Your cat has made an indelible mark on your heart, and yet there are so many lovely cats out there that need homes. As the saying goes, one good turn deserves another, but if you like the terrific idea of adding a new kitten to the household, it may be best to slow down a bit. A resident cat is deeply attached to their territory. To mitigate their protective instincts and reduce possible feline aggression, a slow, patient introduction is the key to a lasting feline friendship. 

First Impressions

It can be shocking for a cat to suddenly share their space with an unfamiliar pet. If their first impression is negative it could take them even longer to warm up to a new roommate. A resident cat may need several months to acclimate to a perceived interloper. If their needs and preferences aren’t prioritized, feline aggression is inevitable

We recommend having your resident cat checked out before bringing home a new cat. If they are suffering from dental pain, injury, or hidden illness they can react even more aggressively. 

Causes of Feline Aggression

With your constant supervision, encouragement, and rewards, your sweet kitty can start to build important socialization skills. Otherwise, the following signs of feline aggression may surface because they haven’t yet learned how to behave:

  • Stiff posture
  • Direct stare
  • Puffed up fur and tail with body turned sideways to look as large as possible
  • Hissing, growling, or yowling
  • Flattened ears
  • Quick strikes (claws out)
  • Bites

Keeping Your Cats Safe

Since your resident cat is accustomed to having free reign of certain rooms, keep it that way. Set up an area for your new cat in a back room that your resident cat cannot access. Outfit the room with their own litter box, bed, toys, and food/water bowls. 

Your cats will be able to smell each other. Without direct confrontation, they can safely get used to this new setup. 

Watch for Signs

Feeding your two cats on either side of the door that separates them is highly effective. They will begin to make a positive association between their meals and their roommate.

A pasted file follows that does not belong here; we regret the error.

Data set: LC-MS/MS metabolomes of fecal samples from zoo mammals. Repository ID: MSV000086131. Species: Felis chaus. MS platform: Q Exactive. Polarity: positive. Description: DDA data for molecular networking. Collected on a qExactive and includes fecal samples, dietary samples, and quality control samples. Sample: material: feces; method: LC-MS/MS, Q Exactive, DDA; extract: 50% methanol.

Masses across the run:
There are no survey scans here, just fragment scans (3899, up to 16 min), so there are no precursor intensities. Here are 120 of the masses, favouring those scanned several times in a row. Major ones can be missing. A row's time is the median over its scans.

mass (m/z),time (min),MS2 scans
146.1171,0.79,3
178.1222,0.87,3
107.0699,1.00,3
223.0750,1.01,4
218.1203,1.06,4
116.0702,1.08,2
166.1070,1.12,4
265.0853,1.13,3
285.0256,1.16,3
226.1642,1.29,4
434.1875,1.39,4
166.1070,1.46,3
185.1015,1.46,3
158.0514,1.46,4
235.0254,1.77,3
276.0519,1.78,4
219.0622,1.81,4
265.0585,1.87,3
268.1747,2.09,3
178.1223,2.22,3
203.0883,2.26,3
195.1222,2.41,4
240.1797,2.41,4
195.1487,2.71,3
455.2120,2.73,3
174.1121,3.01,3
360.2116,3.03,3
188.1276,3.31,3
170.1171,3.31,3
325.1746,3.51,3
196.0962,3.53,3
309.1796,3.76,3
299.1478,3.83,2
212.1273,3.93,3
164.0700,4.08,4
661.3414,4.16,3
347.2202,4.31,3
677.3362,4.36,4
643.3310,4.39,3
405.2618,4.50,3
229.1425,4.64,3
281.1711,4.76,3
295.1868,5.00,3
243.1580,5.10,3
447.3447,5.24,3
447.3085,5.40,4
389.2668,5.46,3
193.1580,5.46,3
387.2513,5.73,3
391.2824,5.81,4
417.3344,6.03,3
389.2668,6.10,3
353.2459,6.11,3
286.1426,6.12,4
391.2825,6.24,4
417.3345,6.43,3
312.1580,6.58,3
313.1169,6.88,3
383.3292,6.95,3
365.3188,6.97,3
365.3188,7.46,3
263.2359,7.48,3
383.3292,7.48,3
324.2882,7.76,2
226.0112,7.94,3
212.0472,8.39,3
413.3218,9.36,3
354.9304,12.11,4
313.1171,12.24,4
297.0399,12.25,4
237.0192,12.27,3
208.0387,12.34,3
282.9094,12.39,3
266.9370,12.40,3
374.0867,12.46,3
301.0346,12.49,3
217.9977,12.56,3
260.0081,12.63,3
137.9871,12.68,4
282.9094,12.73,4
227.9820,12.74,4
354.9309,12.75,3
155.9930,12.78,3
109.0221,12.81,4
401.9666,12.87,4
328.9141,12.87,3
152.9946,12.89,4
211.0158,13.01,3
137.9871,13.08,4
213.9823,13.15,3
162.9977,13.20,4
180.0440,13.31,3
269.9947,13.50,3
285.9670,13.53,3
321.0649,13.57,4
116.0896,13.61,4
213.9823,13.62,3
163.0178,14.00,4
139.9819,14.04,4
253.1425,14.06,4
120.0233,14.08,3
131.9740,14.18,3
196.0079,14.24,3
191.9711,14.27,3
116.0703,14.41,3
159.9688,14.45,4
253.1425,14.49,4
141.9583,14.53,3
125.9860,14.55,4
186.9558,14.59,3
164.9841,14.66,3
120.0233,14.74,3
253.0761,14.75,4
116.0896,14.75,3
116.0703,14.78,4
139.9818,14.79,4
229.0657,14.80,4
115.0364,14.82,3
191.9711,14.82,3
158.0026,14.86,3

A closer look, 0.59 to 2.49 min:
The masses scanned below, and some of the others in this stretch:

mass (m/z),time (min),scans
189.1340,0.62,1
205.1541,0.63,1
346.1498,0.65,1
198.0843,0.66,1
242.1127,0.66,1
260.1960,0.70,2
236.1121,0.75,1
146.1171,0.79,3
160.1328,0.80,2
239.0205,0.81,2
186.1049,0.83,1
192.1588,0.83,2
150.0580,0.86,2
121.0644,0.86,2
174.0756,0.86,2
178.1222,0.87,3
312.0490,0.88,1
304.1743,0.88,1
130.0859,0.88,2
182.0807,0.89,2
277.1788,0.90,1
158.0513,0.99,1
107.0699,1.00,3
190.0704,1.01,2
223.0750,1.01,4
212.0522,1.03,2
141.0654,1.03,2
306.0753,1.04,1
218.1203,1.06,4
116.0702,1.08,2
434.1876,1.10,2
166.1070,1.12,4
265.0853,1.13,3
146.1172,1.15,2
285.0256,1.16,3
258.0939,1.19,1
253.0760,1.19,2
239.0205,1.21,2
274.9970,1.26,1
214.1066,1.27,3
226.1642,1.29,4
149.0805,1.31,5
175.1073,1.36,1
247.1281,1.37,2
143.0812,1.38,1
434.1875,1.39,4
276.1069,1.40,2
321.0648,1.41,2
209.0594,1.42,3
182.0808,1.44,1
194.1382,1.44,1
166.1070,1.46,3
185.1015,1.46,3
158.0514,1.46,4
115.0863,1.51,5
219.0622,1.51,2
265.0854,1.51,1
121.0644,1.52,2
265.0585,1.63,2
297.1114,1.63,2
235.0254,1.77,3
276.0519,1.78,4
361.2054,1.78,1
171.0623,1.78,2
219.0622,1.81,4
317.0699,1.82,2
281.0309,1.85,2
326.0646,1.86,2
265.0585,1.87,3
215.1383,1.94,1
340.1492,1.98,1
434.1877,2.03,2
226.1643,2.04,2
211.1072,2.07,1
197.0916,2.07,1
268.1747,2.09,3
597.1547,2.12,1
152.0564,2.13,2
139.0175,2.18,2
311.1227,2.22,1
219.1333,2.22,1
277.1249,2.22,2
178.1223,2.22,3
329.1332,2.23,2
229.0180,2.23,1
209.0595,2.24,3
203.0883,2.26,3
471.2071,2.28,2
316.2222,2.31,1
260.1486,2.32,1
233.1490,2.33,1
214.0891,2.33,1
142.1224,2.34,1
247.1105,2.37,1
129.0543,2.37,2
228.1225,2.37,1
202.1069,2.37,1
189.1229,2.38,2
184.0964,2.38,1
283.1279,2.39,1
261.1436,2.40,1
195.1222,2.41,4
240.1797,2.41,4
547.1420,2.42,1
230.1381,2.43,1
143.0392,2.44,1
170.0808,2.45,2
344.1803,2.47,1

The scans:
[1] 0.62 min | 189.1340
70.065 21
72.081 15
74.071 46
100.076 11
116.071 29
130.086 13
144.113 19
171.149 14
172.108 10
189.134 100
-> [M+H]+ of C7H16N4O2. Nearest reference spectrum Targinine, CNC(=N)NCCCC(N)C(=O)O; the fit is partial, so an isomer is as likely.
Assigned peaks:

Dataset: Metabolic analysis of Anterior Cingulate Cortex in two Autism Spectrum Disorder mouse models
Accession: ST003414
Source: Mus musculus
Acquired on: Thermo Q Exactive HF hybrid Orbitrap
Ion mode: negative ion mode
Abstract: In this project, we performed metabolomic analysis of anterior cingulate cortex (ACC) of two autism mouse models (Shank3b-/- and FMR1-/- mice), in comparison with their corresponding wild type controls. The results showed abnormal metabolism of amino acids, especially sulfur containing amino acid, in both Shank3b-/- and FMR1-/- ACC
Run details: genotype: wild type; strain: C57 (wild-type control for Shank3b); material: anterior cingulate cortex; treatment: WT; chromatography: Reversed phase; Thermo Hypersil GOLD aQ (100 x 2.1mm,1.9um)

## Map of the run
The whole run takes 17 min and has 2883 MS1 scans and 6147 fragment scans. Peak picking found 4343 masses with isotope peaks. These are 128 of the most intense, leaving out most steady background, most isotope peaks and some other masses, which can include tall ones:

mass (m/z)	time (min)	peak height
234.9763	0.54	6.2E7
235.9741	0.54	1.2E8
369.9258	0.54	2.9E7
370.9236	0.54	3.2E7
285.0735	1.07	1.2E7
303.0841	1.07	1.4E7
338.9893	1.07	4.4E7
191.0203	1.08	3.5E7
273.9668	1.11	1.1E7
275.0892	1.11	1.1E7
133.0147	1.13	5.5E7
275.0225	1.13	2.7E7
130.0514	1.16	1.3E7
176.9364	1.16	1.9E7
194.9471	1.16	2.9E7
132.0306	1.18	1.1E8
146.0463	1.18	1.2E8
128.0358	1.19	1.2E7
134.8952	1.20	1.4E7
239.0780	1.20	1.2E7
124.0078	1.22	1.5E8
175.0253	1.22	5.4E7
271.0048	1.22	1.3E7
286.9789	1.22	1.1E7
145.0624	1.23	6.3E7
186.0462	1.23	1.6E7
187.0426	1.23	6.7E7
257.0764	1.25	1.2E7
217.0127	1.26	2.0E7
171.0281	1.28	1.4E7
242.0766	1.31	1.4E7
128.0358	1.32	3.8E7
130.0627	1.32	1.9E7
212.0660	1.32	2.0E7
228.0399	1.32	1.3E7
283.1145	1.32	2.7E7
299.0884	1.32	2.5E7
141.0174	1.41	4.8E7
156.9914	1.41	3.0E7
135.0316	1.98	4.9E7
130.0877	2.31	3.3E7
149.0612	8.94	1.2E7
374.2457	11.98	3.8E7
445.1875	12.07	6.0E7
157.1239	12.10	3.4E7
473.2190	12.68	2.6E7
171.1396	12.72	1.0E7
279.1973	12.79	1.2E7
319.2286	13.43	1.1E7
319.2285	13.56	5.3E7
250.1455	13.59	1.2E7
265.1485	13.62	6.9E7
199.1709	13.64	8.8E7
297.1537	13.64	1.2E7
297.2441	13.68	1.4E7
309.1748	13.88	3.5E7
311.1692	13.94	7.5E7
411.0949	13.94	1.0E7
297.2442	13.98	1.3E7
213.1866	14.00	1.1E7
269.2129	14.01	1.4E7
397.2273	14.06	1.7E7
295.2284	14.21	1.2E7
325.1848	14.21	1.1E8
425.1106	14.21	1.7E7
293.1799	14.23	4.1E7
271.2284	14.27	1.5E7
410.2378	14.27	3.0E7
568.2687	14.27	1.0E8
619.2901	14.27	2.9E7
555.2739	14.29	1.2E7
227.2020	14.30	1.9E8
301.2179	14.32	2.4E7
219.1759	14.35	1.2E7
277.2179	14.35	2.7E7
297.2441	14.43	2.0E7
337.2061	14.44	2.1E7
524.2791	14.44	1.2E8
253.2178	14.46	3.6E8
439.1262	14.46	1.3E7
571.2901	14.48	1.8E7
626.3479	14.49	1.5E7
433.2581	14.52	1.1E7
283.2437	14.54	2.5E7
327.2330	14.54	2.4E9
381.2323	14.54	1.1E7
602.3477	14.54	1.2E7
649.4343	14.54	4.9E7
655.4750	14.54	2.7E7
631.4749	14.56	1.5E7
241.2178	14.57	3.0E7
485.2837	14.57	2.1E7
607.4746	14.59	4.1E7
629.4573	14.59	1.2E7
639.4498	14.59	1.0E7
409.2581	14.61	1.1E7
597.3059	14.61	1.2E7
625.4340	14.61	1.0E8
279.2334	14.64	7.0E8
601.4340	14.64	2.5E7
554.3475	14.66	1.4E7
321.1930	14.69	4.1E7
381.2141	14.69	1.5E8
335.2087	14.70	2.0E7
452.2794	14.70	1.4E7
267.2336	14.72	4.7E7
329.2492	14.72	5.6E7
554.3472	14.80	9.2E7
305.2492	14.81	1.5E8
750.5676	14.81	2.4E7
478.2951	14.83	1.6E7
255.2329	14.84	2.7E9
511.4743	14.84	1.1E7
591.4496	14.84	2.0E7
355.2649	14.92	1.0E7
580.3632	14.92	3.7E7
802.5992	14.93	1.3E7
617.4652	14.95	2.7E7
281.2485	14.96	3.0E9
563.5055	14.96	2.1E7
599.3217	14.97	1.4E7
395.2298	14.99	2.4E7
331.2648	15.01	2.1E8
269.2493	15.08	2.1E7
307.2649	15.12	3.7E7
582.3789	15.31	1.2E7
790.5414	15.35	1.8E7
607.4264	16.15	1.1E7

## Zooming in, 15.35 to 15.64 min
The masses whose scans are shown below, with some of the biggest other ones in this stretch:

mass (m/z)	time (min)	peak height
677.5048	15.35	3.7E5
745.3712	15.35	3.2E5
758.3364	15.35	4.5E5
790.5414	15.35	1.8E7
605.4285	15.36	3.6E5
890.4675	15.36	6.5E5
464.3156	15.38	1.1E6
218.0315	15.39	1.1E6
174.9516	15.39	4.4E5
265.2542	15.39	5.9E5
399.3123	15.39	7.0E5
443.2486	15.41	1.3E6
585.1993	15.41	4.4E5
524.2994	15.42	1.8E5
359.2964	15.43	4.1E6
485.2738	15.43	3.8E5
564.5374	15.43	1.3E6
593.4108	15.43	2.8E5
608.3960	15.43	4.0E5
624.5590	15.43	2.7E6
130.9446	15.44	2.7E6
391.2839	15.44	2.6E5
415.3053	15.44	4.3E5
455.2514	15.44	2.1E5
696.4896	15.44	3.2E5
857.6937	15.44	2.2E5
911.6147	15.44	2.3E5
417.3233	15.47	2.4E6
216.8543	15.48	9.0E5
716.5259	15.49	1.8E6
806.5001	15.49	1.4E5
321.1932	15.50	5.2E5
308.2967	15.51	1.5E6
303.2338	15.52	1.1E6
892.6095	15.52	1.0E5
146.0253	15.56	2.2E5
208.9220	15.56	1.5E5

• While they’re still separated, take the opportunity to snuggle with each of them. 
  • Reassure your resident cat that you are still their number one human (lots of high-value treats are great rewards).
  • Give your new kitten loads of playtime. 
  • Outfit your home with numerous beds, perches, crates, feeding stations and above all, extra litter boxes. The rule of thumb is one box per cat, plus one (that’s 3 boxes for two cats).
  • Spray Feliway around the house, or use a diffuser.

Over time, you can slowly give the cats access to one another. It is important to supervise them at first. Reward good behavior so they learn how to interact. You will likely see some posturing and mild feline aggression as they try to understand this new dynamic, but they will eventually work it out with your close involvement.

Playful Feline Aggression

They may someday engage in playful feline aggression which can include stalking, ambushing, pouncing, biting, swatting, and more. As long as they aren’t inflicting any damage to one another, this is perfectly normal. If you’re lucky, they’ll even be cuddled up together, allogrooming, and generally hanging out together.

Remember, your newly adopted cat should be seen for their first wellness exam shortly after you bring them home. If we can assist you with any questions or concerns, please let us know at Animal Kind Veterinary Hospital.